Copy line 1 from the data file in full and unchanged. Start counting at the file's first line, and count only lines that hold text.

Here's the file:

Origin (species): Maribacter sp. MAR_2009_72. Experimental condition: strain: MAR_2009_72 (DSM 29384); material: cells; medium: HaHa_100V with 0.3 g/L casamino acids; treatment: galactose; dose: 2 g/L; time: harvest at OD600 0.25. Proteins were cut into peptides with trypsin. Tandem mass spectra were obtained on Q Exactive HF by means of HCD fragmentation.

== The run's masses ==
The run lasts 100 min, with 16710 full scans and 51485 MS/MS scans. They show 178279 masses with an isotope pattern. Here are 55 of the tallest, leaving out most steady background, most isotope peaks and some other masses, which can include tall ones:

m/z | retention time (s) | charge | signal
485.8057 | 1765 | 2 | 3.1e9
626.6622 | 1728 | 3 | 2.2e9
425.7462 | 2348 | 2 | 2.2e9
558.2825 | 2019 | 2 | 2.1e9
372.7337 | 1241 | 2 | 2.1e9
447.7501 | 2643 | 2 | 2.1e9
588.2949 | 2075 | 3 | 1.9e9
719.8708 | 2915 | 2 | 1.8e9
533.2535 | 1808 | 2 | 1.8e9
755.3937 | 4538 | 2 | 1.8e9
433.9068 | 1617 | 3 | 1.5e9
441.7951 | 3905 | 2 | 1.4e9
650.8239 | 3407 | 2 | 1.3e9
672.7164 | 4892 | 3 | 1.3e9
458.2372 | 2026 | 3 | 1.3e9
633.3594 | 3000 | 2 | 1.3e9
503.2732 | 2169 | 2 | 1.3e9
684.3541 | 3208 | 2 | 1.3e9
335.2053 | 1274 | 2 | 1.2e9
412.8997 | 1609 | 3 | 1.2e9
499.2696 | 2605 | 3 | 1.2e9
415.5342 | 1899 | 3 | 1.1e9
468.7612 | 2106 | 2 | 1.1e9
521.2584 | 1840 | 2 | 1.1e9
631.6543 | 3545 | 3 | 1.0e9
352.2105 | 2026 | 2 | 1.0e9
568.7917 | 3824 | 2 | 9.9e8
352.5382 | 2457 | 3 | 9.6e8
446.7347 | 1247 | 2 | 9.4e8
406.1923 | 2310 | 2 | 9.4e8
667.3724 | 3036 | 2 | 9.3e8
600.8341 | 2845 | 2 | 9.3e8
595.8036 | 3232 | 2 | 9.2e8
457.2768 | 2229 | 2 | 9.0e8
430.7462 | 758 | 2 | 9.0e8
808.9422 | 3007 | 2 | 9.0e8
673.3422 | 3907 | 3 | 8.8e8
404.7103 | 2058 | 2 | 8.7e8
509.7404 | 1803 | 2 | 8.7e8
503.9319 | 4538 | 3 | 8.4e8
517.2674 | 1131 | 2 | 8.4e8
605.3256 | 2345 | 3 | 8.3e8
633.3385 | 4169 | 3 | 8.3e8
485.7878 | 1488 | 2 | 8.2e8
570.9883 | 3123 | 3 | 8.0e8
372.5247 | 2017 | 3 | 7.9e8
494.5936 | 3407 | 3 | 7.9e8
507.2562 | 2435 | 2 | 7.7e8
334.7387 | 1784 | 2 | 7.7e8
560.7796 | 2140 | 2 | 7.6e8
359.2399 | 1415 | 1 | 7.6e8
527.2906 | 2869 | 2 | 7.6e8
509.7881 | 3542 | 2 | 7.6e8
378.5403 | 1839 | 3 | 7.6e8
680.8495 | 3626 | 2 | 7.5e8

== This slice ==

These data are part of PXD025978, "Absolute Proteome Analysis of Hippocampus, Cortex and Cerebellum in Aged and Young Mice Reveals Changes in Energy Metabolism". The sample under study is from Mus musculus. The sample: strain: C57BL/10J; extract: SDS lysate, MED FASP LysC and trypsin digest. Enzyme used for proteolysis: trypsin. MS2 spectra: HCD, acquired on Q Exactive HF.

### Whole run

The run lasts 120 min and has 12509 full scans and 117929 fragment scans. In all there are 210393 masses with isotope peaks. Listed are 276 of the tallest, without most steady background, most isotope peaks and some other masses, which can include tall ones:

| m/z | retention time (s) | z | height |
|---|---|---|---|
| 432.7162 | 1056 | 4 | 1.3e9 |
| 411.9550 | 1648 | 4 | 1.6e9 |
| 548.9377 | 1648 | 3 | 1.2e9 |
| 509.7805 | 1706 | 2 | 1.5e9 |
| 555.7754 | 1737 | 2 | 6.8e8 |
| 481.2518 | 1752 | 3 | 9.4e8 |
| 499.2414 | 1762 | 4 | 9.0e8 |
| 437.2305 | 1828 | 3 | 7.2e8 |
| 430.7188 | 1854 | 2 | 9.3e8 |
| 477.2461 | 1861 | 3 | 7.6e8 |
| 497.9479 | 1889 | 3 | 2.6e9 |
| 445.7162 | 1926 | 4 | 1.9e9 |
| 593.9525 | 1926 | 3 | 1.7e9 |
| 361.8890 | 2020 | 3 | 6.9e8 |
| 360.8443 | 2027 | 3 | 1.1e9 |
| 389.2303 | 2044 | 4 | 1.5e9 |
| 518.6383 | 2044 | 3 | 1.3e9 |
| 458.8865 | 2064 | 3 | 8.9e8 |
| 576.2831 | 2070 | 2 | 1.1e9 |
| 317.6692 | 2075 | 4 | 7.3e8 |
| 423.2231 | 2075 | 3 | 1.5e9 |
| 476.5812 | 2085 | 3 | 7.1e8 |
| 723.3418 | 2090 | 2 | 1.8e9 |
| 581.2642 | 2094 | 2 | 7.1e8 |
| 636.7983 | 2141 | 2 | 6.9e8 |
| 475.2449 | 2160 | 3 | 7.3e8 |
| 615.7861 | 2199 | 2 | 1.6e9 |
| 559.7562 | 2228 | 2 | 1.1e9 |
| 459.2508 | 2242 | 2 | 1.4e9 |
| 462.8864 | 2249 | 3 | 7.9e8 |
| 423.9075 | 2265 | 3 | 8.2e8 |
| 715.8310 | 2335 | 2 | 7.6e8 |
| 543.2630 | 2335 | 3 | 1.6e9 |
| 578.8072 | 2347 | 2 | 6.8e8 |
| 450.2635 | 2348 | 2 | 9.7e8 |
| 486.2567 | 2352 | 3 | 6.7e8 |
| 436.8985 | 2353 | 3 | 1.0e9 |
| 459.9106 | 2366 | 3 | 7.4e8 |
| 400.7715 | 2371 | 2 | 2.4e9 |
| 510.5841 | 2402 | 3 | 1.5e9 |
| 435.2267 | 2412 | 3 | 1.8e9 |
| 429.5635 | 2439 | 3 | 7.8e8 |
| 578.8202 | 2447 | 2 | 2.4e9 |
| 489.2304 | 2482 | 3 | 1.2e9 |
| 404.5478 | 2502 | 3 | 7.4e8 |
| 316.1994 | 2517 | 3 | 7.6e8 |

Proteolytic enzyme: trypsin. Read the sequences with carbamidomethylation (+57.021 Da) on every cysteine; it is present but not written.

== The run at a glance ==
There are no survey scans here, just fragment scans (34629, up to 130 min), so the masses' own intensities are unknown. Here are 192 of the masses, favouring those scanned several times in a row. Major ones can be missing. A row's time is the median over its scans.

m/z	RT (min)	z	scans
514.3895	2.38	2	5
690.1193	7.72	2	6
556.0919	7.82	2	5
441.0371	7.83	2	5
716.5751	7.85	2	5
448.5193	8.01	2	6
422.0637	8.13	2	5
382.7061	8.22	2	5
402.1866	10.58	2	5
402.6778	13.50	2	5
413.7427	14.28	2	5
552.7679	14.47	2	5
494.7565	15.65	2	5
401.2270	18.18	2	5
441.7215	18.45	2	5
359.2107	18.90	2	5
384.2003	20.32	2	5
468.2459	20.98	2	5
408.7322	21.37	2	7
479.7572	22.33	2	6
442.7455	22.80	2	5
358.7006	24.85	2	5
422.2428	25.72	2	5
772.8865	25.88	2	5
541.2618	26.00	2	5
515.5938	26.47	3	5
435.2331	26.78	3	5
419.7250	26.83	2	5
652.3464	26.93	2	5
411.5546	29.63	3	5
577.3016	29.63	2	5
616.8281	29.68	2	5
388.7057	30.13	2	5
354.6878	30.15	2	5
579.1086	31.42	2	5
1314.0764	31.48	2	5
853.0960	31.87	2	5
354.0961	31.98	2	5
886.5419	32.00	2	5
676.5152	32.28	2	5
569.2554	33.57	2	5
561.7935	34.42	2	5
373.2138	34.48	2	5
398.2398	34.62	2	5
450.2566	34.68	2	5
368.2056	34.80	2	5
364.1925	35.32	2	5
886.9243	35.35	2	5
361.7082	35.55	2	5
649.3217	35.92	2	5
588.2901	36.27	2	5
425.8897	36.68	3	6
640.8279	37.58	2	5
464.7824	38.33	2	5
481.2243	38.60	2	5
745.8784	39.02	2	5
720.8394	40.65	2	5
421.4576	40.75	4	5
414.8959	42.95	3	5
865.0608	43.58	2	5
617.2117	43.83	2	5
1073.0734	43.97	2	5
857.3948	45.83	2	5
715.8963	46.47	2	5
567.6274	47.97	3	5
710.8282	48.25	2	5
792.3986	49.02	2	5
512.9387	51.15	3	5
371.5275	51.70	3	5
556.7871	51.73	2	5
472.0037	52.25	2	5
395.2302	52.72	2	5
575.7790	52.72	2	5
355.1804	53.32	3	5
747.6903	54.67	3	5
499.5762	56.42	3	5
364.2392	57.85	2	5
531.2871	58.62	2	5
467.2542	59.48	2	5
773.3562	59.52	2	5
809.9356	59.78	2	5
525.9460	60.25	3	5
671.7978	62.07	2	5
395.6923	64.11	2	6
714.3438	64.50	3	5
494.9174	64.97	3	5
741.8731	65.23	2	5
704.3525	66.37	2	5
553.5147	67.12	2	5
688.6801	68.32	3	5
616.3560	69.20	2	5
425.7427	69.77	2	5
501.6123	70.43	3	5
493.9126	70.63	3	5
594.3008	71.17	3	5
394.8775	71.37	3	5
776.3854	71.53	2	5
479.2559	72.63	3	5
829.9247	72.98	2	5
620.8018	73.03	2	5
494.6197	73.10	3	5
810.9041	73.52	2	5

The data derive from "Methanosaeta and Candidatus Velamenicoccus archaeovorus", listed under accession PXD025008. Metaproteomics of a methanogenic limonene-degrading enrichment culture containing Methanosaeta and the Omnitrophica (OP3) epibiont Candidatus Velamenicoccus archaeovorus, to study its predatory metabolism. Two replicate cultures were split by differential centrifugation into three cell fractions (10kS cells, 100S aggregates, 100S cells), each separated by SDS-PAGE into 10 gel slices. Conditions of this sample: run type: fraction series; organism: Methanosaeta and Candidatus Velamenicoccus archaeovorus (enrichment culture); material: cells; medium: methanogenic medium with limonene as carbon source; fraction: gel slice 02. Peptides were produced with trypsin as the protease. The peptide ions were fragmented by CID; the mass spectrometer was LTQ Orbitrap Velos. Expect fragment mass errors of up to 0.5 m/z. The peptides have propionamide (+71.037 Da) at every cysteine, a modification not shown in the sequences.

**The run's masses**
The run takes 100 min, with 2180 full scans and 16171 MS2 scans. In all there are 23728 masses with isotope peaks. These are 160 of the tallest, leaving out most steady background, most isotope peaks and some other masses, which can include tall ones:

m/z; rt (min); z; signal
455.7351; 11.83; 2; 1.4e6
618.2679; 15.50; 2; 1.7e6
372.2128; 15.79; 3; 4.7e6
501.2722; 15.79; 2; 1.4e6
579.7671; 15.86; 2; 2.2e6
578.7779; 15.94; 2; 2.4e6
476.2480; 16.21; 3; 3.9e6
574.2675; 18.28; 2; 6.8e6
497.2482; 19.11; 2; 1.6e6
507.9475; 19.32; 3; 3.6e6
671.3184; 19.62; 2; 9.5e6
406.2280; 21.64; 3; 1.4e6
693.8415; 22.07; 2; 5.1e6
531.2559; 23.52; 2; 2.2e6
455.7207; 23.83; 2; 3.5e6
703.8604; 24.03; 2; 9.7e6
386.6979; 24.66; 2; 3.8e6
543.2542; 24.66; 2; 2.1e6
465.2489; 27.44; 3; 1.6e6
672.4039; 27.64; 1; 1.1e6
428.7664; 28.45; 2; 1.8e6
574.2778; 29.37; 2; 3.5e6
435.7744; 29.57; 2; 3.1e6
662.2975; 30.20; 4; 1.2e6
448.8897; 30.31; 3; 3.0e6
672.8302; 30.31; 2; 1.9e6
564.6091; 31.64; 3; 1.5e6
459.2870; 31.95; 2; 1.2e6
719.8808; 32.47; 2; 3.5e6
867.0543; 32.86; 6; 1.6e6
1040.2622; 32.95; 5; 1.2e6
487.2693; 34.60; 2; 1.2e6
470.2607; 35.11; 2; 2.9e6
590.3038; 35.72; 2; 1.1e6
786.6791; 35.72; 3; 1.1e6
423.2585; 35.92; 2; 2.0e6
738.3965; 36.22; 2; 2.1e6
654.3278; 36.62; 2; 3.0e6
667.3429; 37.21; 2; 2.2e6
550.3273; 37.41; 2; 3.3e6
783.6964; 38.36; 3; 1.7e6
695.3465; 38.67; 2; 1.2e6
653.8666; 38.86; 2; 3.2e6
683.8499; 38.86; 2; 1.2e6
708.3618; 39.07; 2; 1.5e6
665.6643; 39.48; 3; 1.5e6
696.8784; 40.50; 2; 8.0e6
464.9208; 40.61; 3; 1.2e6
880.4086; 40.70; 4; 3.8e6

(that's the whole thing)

Origin (species): Maribacter sp. MAR_2009_72. Experimental condition: strain: MAR_2009_72 (DSM 29384); material: cells; medium: HaHa_100V with 0.3 g/L casamino acids; treatment: galactose; dose: 2 g/L; time: harvest at OD600 0.25. Proteins were cut into peptides with trypsin. Tandem mass spectra were obtained on Q Exactive HF by means of HCD fragmentation.